Finally! The 2015 Christmas gifts

So, my family has given up on rescheduling xmas, which means I could give everyone their gifts at last and finally blog about them! In truth I kind of did blog about them… remember the hand towel? And those two double weave examples I talked about? Yep, them.

So here they are in all their glory…

action shot of coasters
First the ‘action shot’ to give a sense of size
front side of coasters
Side 1
Side 2

I actually did two of each and the second ones are a bit squarer and neater and the beat is more even than shown here, but you’ll have to take my word for it because I managed to delete the photos I took of them!!

So, you can see the outcome of the two double weaves. For the log cabin it produced a really nice dotty stripe on the back, as a result of a plain warp with log cabin weft. In the other coaster you can see how the black and grey warp threads have been swapped between layers to create the contrasting square in the middle.

hand towel hangingAnd here is the ‘action shot’ of the hand towel, though I trimmed that fringe back after this was taken.

The towel went into a darkroom/workshop as intended, and is adorning a wall there, but is apparently suffering from “too nice to use” syndrome.  The fate of many a practical woven gift, I think!  Well, it looks nice.

(In fact, rumour has it that one of the coasters is in the same boat, but I’ve been promised it’ll get used…eventually.)

Christmas excitement isn’t the only thing catching…

I’ve had a whole week tucked up in bed with angry tonsils and a cough, too exhausted to type. So, if this post isn’t full of Christmas cheer, I hope you will understand!

Strangely, despite being so tired, I did manage to do some weaving. Not much, but the project I was working on was small and pretty well suited to low energy levels. I was making a hand-towel…

Creating yarn loops with a crochet hook and a knitting needle for a towel

This is the towel in process. You can see my lovely bamboo crochet hook which I’ve used to pull loops of caramel coloured cotton through the black cotton warp and onto a knitting needle.

Now, I didn’t use a pattern for this (I know, you’re surprised), but after some thought I decided that I’d:

  • use an 8ply cotton as my plain weave base, on a balanced but slightly open weave
  • use a finer cotton for my loops
  • do a pick of the 8ply in the same shed as each row of loops
  • manually give each pick a bit more of a beat after changing sheds (did that with a darning needle, but something like a tapestry hand-beater would have been useful)

I’ll admit that my selection of knitting needle was more of a “that looks about the right sized loop” type decision. And, yes, the selection of needles that were close at hand may have influenced me!

So, for all my slap-dash experimentation, how do I feel about the finished product? I’m very happy with it. The density of loops is lusciously soft and thick, and the caramel looks lovely against the black. I wove a little tag at one corner to make a hanging loop and it hangs rather nicely, too.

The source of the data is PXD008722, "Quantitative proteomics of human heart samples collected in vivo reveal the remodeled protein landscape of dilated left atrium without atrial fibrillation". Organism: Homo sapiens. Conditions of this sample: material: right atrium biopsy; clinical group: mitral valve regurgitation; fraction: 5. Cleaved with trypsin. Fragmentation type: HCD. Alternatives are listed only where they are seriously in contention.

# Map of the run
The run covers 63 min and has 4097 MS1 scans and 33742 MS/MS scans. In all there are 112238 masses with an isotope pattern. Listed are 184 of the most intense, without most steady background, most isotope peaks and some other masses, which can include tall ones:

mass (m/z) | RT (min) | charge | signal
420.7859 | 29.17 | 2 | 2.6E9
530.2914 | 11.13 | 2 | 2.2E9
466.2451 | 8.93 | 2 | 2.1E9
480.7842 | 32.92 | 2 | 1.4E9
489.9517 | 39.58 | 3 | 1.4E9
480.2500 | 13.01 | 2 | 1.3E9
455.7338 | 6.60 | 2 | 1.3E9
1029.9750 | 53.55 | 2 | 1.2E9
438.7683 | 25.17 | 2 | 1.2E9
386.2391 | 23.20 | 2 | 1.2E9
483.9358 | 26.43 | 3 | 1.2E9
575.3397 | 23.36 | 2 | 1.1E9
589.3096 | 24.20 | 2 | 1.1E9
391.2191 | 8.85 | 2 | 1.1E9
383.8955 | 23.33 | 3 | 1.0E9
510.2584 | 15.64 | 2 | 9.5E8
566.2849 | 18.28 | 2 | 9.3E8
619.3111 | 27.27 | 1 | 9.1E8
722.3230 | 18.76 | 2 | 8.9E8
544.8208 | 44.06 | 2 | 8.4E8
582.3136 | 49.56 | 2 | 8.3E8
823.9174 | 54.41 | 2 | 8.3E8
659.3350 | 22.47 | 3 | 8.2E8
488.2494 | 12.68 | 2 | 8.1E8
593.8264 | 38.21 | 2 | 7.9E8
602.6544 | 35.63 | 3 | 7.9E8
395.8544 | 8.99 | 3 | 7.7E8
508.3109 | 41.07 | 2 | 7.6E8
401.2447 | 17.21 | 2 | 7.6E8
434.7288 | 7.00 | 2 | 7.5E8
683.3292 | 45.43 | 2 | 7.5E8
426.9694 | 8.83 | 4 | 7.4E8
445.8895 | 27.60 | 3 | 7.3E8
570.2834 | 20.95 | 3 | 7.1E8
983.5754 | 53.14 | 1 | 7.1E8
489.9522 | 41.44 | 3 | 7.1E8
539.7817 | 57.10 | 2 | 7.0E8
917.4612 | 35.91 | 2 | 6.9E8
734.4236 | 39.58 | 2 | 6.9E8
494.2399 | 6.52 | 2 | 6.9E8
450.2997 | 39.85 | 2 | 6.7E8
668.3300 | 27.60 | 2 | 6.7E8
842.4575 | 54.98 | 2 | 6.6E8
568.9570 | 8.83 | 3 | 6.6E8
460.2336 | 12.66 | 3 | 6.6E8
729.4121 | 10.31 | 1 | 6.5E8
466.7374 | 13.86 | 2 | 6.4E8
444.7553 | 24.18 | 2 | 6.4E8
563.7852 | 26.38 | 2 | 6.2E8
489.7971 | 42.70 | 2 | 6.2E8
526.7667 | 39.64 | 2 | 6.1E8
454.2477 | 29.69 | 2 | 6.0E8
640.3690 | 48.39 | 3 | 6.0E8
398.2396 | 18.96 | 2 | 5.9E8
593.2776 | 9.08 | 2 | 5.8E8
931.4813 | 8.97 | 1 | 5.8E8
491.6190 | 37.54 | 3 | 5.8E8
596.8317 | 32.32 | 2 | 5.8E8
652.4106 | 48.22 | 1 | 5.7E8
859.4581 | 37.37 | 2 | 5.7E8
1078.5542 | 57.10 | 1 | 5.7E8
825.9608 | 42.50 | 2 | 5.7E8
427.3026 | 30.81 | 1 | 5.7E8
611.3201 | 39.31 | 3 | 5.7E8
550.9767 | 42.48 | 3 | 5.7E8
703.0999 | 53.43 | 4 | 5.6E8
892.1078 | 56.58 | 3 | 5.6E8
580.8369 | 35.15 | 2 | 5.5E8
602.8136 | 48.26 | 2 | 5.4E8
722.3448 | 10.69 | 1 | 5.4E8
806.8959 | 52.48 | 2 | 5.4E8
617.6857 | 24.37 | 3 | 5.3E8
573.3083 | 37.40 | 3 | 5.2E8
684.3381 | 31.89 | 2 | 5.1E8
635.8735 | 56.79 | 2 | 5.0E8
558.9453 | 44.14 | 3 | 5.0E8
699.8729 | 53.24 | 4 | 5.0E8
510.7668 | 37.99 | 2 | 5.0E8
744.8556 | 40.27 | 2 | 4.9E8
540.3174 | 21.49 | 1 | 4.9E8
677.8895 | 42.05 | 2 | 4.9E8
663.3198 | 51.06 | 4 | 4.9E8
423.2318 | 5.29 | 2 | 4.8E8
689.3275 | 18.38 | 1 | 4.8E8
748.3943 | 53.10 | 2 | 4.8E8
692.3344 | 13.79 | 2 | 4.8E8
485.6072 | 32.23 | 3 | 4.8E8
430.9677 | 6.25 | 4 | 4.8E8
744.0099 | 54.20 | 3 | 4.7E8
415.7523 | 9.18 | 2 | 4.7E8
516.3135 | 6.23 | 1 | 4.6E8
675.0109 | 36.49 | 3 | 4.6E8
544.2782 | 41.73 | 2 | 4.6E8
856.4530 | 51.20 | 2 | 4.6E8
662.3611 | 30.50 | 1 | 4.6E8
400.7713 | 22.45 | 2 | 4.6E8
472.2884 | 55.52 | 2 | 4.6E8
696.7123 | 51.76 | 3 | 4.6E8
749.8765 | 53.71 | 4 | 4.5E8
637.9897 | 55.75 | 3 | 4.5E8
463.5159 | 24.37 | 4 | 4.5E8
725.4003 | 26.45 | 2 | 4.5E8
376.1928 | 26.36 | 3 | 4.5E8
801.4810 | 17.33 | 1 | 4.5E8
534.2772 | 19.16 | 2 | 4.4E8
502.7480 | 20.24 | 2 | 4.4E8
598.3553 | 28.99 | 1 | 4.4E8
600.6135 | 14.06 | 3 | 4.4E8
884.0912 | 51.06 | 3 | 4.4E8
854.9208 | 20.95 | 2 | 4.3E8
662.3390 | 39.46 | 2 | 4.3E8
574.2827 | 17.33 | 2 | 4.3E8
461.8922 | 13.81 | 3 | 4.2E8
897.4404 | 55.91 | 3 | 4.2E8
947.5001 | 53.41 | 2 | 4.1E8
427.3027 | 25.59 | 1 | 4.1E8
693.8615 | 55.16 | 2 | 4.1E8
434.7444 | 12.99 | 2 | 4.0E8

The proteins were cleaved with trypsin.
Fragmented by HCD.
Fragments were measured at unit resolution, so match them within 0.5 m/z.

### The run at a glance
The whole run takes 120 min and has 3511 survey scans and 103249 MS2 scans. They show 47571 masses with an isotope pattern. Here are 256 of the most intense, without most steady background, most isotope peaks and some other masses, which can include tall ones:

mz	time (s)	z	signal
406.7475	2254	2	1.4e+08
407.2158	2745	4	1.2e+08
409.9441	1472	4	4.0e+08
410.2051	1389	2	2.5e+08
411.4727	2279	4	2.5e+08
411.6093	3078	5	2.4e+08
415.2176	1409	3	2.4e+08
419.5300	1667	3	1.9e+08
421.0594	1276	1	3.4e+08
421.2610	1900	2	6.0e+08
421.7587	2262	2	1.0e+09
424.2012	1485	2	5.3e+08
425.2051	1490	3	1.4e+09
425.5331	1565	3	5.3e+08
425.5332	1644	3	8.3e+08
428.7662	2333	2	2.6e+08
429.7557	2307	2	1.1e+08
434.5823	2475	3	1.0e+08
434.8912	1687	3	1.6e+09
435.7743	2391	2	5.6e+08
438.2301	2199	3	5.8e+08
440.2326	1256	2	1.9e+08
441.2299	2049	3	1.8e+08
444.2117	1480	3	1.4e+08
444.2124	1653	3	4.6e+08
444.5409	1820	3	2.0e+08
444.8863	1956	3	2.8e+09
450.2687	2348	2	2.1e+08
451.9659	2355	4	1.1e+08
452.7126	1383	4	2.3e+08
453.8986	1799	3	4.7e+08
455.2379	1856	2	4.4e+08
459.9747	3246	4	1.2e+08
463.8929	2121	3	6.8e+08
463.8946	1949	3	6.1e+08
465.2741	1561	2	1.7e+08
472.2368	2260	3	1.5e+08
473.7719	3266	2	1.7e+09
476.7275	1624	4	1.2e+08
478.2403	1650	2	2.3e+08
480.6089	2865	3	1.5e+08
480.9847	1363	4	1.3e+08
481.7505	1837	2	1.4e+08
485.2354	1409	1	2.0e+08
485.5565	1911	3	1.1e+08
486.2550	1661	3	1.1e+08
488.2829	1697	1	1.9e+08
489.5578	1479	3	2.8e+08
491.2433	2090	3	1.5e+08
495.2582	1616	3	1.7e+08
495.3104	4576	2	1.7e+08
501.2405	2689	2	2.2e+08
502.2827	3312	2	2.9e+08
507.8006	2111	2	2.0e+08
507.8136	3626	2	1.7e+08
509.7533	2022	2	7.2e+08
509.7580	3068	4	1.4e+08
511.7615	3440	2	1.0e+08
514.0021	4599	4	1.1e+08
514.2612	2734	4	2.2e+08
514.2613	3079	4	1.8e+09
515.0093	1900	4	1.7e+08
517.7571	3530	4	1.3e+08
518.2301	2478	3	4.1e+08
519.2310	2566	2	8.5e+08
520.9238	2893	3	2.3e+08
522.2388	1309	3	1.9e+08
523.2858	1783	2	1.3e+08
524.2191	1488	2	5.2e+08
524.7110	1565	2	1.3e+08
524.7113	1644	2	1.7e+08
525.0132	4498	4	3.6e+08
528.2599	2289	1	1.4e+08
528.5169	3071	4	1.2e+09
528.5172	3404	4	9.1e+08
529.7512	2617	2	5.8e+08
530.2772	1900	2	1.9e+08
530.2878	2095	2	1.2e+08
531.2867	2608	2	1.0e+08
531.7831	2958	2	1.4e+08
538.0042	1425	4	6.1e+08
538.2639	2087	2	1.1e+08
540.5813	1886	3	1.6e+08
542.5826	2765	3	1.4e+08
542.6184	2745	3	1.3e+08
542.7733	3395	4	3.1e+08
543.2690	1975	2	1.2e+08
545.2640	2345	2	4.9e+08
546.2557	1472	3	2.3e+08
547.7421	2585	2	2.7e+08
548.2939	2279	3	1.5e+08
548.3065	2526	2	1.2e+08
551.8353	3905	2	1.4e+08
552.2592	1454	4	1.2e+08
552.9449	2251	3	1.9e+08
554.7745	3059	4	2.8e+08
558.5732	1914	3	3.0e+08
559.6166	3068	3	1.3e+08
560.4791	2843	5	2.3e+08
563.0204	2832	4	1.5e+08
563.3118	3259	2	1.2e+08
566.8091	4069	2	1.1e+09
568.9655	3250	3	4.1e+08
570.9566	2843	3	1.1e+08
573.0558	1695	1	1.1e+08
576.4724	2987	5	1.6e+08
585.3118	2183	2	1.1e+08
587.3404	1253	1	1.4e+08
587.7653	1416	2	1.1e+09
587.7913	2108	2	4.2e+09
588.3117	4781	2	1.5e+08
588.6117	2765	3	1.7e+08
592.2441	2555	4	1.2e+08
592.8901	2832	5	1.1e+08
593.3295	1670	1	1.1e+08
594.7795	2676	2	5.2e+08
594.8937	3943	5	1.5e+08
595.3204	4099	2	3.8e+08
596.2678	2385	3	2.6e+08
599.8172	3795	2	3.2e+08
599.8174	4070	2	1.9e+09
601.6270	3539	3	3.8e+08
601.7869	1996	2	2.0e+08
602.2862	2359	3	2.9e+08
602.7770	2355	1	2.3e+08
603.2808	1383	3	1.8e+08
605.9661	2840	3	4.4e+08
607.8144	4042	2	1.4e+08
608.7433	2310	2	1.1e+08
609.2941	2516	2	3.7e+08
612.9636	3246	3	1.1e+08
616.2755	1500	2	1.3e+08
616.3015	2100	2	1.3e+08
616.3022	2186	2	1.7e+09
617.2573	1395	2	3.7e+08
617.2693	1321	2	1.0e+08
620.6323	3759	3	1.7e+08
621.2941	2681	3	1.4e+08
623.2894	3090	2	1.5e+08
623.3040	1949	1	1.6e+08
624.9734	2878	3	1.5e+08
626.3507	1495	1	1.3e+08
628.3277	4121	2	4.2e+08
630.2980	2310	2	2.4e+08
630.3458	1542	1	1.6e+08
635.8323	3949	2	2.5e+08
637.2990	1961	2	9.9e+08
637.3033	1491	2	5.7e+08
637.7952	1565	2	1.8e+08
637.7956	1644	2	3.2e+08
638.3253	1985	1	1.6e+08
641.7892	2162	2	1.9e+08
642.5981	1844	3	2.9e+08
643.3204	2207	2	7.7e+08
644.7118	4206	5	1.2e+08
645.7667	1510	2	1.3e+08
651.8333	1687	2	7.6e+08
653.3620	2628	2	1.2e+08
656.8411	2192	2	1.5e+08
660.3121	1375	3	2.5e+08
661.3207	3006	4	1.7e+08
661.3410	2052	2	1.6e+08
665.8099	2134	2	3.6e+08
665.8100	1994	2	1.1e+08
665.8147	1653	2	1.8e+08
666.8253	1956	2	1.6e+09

Of course, I won’t know how it goes functionally until wet hands have used its drying services. I will report back on that and provide a photo of the finished hand-towel.

Patterns #4 – warp and weft floats

So, I’ve been talking about floats over the past few posts, but what textures can creating floats give you?

The answer partly depends on whether you’re creating weft floats, or warp floats, or both. To have a play, I did a skinny little sampler with a couple of techniques (I apologise for the blurry photos):

image of cloth on the loomAt this point I’d done – from the cloth beam – some “3/1 lace” (weft floats), then some windowpanes and some “spot lace” (warp and weft floats).

Weft floats are created the way I outlined in my last post. For warp floats, you insert the pick-up stick the same way to get the desired slot threads, but you then use it in an up-shed and slide it forward to the reed/heddle, keeping it flat.

Then I did windowpane with some supplementary weft (black, to match my black warp), which you can see on the left:

image of two pick up stick textures
The sampler is sideways here (black warp, white weft)

And on the right I was playing with the spot lace idea in regular rows.

The pictures here are all of unwashed cloth. What I found with the first sample I did with a pick-up stick was that the weft floats get tighter and more subtle on washing. That’s at least the case with these bamboo/nylon yarns I’m using.

Keep in mind too that if you create a weft float on the front of your cloth then you’ll have created a warp float on the back and vice versa. This may or may not matter depending on the use of the cloth and the effect you’re after.

Finally, I went a little crazy and created some weft loops!

an image of weft loopsThese aren’t technically floats, but I thought they deserved a mention!

In a future patterns post, I’ll talk about some other pick-up patterns, but these are some of the simplest ones.